Charleston, WVa – Does a new power grab by Attorney General Patrick Morrisey’s wife endanger the groups she serves as an officer?
If Denise Henry Morrisey is attempting to choose House of Delegates members now, how much more power will she wield if her husband is elected governor?
Is the West Virginia Federation of Republican Women attempting to subvert the lawful authority of an elected local district delegate committee?
Those are just three of many questions raised regarding the replacement of Greenbrier County’s 46th District Delegate who recently resigned.
In addition, a letter to the Governor has one county GOP Executive Committee Chair calling both the author and Mrs. Morrisey “flat-out liars.”
The issue arose with the resignation of Delegate Michael Honaker of Greenbrier County. He resigned to accept appointment by Governor Jim Justice to be the Inspector General of Homeland Security.
The Republican Honaker’s resignation from the House touched off a replacement process. An early step in the procedure is the recommendation of three potential replacements. Under state law, the replacement must be of the same political party as the departing House member. That party’s district delegate committee is charged with submitting the three names to the Governor. The replacement process ends with the Governor appointing the replacement from the three nominees. In the current situation, the District Delegate Committee met and sent the only three applicants along to Governor Jim Justice.
The next development, however, is not normally a step in the procedure.
A letter sent to Justice is what triggered Greenbrier County Republican Chair Ben Anderson’s characterization of “liars.” Anderson is perturbed because he says Denise Morrisey and the letter writer are “interfering with the legal appointment of a member of the legislature.”
Dr. Jeani Hawkins, President of the West Virginia Federation of Republican Women, signed the letter. It begins by informing Justice that the federation would “love” to share input on the replacement for Honaker. Hawkins writes that the list includes “two very capable women” along with the lone male nominated. The letter continues with a glowing rendition of why the federation thinks the women are qualified. The two, Sue Spicer and Dana Payne, are clearly preferred over the male, Jeff Campbell.
Anderson said he has “no problem with them advocating for the women,” although other party officials are suggesting the group should stay neutral in an intra-party selection process. That would mean endorsing none of the three but perhaps advocating positively for all.
Another member of the Greenbrier committee, who asked to remain anonymous, told a reporter that Denise Morrisey is “behind that letter.” The source said, “We’ve all been told that Denise says it has to be a woman. She thinks she is the boss of all of us.”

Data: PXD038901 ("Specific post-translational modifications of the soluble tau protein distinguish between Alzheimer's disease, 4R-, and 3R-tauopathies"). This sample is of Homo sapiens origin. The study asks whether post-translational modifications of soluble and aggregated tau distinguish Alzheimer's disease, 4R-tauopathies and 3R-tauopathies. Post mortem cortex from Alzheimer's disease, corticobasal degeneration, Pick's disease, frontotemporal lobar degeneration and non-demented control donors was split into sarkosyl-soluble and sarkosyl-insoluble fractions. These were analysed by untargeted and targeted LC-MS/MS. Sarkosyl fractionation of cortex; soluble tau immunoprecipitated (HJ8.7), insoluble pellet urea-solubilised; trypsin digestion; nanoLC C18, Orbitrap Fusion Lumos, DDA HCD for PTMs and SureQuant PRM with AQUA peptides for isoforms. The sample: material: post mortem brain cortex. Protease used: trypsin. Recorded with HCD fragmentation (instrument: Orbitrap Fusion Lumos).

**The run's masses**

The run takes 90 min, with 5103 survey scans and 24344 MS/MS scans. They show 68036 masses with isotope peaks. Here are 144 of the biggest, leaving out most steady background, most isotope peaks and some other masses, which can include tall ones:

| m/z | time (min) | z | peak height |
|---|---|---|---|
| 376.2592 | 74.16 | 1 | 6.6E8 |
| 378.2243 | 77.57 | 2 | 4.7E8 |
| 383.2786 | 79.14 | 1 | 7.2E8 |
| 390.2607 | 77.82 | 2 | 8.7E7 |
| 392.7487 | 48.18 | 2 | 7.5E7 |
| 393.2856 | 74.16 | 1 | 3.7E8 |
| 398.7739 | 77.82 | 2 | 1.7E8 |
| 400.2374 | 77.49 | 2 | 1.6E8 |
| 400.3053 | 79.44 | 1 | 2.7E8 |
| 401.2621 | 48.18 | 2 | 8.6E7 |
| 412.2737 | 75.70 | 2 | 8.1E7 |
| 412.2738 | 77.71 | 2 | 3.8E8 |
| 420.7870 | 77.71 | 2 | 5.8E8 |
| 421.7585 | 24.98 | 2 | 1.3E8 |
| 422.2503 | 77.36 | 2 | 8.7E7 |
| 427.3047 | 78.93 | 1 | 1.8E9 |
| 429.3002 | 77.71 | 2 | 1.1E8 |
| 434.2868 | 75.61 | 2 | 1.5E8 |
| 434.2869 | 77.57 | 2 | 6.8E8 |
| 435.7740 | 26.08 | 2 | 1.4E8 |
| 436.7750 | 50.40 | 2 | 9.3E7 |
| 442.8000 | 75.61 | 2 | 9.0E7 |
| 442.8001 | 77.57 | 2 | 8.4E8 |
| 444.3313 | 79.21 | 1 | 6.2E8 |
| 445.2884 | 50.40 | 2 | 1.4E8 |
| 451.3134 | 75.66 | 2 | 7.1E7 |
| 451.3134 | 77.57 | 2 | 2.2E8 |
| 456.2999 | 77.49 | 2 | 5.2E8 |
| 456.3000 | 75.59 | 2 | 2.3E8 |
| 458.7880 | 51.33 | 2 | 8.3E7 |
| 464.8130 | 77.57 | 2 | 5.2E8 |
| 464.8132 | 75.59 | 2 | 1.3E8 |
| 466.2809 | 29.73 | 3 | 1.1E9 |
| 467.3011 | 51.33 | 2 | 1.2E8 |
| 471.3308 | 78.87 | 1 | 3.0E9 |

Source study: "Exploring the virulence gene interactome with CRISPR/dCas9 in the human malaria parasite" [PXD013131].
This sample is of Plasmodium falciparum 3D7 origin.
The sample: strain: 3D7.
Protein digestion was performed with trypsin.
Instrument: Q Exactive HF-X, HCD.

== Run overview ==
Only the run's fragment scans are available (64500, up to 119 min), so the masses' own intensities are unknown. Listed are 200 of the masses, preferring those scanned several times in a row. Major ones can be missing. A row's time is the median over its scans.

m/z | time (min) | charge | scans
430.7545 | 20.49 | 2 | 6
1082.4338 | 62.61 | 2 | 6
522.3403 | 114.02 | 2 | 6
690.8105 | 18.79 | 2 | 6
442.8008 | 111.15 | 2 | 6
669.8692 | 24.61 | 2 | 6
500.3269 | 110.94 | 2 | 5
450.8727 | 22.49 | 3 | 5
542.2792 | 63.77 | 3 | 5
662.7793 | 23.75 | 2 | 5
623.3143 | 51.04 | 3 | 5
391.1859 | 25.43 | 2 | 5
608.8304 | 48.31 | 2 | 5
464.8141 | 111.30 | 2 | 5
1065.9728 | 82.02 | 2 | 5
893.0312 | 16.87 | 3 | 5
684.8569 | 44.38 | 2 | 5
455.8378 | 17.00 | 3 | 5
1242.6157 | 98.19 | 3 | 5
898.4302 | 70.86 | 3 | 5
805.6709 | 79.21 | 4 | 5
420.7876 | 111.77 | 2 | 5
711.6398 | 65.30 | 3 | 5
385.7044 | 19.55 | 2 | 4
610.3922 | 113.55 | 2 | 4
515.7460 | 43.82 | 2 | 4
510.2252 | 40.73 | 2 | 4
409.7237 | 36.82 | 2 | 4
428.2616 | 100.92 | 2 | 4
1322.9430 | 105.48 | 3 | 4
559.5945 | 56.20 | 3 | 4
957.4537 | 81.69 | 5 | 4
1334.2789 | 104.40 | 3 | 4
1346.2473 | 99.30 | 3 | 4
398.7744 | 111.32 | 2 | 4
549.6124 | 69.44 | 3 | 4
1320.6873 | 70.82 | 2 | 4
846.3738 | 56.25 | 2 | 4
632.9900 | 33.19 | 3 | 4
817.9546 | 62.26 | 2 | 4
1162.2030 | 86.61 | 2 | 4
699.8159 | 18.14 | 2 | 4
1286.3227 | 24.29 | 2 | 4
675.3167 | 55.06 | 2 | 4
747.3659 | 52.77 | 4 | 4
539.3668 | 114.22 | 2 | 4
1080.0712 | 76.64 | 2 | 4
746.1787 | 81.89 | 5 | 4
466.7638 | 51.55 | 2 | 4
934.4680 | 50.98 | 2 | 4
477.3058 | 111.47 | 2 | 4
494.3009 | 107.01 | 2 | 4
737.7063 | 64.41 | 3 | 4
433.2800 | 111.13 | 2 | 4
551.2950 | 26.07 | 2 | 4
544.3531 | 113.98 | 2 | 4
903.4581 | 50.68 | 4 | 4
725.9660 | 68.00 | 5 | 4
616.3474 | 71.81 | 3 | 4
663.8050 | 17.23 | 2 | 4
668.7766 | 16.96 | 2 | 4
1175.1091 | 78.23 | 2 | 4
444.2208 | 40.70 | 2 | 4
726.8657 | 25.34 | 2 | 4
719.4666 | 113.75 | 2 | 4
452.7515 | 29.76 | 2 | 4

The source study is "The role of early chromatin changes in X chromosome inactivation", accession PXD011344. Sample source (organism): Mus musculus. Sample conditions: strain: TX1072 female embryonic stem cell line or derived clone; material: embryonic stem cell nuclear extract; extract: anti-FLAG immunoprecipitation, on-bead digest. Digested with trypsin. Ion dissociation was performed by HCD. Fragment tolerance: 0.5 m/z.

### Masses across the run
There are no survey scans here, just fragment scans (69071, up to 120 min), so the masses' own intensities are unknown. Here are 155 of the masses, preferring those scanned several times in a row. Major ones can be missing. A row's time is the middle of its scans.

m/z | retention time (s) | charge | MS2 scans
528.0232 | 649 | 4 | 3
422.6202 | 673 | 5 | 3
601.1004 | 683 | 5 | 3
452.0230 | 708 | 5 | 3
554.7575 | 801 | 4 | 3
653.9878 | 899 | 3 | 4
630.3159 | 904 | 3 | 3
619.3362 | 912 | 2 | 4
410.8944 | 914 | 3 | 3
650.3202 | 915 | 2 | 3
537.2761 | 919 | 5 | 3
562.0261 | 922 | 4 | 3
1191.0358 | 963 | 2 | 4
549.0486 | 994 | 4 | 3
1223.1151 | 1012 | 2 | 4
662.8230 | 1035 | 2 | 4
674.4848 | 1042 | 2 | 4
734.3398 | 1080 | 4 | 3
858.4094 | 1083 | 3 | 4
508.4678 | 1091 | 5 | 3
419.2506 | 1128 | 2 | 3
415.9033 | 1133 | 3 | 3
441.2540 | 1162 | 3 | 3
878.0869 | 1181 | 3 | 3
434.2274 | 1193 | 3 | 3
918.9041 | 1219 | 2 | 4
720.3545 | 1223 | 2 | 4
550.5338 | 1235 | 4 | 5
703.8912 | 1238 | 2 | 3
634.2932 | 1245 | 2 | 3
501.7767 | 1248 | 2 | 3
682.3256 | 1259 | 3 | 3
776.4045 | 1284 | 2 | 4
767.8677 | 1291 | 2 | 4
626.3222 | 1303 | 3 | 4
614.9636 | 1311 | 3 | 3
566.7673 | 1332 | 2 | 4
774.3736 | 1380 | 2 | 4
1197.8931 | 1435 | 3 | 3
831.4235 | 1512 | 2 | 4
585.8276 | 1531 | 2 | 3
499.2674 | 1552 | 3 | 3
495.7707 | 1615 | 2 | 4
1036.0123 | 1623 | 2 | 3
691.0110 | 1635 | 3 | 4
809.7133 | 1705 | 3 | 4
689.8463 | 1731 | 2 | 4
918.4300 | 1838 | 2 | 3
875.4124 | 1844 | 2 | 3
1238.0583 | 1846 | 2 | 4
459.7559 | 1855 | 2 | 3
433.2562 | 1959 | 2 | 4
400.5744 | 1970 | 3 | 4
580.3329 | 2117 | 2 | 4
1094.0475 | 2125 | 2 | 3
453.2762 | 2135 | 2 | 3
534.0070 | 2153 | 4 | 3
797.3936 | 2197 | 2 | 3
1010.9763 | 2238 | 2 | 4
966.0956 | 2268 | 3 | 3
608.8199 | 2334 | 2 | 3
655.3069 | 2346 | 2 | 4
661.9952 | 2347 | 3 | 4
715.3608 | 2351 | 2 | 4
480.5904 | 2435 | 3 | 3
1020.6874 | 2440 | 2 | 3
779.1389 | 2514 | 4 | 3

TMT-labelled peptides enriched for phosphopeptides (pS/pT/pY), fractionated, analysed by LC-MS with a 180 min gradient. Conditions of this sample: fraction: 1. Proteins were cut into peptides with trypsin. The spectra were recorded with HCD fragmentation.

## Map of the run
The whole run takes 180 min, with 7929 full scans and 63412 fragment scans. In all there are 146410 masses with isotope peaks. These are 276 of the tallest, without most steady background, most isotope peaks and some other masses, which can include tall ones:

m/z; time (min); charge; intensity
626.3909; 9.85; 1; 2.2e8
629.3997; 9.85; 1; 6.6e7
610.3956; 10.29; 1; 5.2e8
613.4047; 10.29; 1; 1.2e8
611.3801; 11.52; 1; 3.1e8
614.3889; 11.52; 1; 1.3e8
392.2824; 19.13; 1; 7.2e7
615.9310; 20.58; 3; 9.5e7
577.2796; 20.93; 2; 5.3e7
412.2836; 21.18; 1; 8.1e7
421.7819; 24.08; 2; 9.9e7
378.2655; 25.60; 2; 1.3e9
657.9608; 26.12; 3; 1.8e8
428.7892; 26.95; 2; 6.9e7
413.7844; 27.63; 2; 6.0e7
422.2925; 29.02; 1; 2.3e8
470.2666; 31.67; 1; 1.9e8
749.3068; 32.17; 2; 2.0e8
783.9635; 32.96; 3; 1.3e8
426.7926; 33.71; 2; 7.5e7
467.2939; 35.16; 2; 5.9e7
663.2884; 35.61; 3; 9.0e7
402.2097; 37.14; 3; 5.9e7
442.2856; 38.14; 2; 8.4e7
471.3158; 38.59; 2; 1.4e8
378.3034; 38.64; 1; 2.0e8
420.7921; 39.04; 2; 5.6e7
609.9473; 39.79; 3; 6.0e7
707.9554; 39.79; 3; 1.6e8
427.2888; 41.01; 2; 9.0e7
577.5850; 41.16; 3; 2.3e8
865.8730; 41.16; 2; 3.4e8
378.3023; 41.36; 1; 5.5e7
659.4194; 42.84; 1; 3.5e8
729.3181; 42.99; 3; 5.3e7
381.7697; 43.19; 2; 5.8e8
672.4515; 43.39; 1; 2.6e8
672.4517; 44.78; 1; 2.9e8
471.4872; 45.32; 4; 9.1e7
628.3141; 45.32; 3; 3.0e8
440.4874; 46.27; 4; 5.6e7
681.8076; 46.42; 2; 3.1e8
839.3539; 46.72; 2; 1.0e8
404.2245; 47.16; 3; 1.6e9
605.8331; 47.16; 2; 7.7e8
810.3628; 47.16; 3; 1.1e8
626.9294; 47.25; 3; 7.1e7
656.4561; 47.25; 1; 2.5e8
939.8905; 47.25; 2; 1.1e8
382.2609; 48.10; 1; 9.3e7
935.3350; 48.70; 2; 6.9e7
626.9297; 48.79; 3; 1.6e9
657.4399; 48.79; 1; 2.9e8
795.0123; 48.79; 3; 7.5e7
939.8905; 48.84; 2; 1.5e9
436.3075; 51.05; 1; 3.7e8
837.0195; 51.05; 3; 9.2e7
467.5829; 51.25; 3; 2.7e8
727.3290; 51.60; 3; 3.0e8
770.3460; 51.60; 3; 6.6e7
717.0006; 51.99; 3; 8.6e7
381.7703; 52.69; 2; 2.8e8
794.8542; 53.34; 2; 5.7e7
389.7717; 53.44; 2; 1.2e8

While Attorney General Morrisey lives in the Eastern Panhandle, his wife claims residence in Greenbrier.
Denise Morrisey is an internationally renowned lobbyist.
Others on the Greenbrier committee have voiced earlier complaints that she is “trying to bully us all and run the party.”
Mrs. Morrisey also makes waves by insisting on bringing her dog, often in a baby carriage, to formal state, national and local GOP gatherings.
While Anderson is not necessarily criticizing the kind words about the two females, he takes “grave exception” to perceived negative remarks about Campbell also in the writing.
“They are just flat-out lying about him and I won’t be silent when that happens,” Anderson said.
The letter points out that Campbell “has been a Democrat until 2020.”
To that, Anderson responded, “So what? That’s three years. They should be glad he’s a Republican now and applaud him for that. It’s not like he did it last week.”
Still, Anderson was most ticked off by this comment: “he (Campbell) has not been active with the Greenbrier County Republican Committee.”
The Chair elaborated. “That’s just not so. Jeff has helped with everything the committee has done the past three years. I should know, I’ve worked with him.”
Hawkins failed to return repeated phone calls for this story.
Among the questions intended to be asked we’re:
* What prompted the state federation to get involved with this appointment when they have not interfered in others?
* When was Denise Morrisey elected to the federation board as an at-large member? According to the bylaws that requires a vote by the Executive Board. We reached out to the federation secretary and a past president who confirmed to us that that no meeting was held and no minutes reflect the election of Mrs. Morrisey.
* Was Attorney General employee Pam Krushansky (also a WVFRW officer) involved in the purported appointment of Denise Morrisey to the board?
* Have the Morrisey’s donated to the federation?
* The federation dissolved its Political Action Committee status earlier this year. How does involvement in the selection of a Delegate not fit the definition of “political action?”
As this story is written, sources are telling us formal complaints of election law and campaign finance violations will be filed with the appropriate authorities.
This is a developing story that will be updated as events warrant.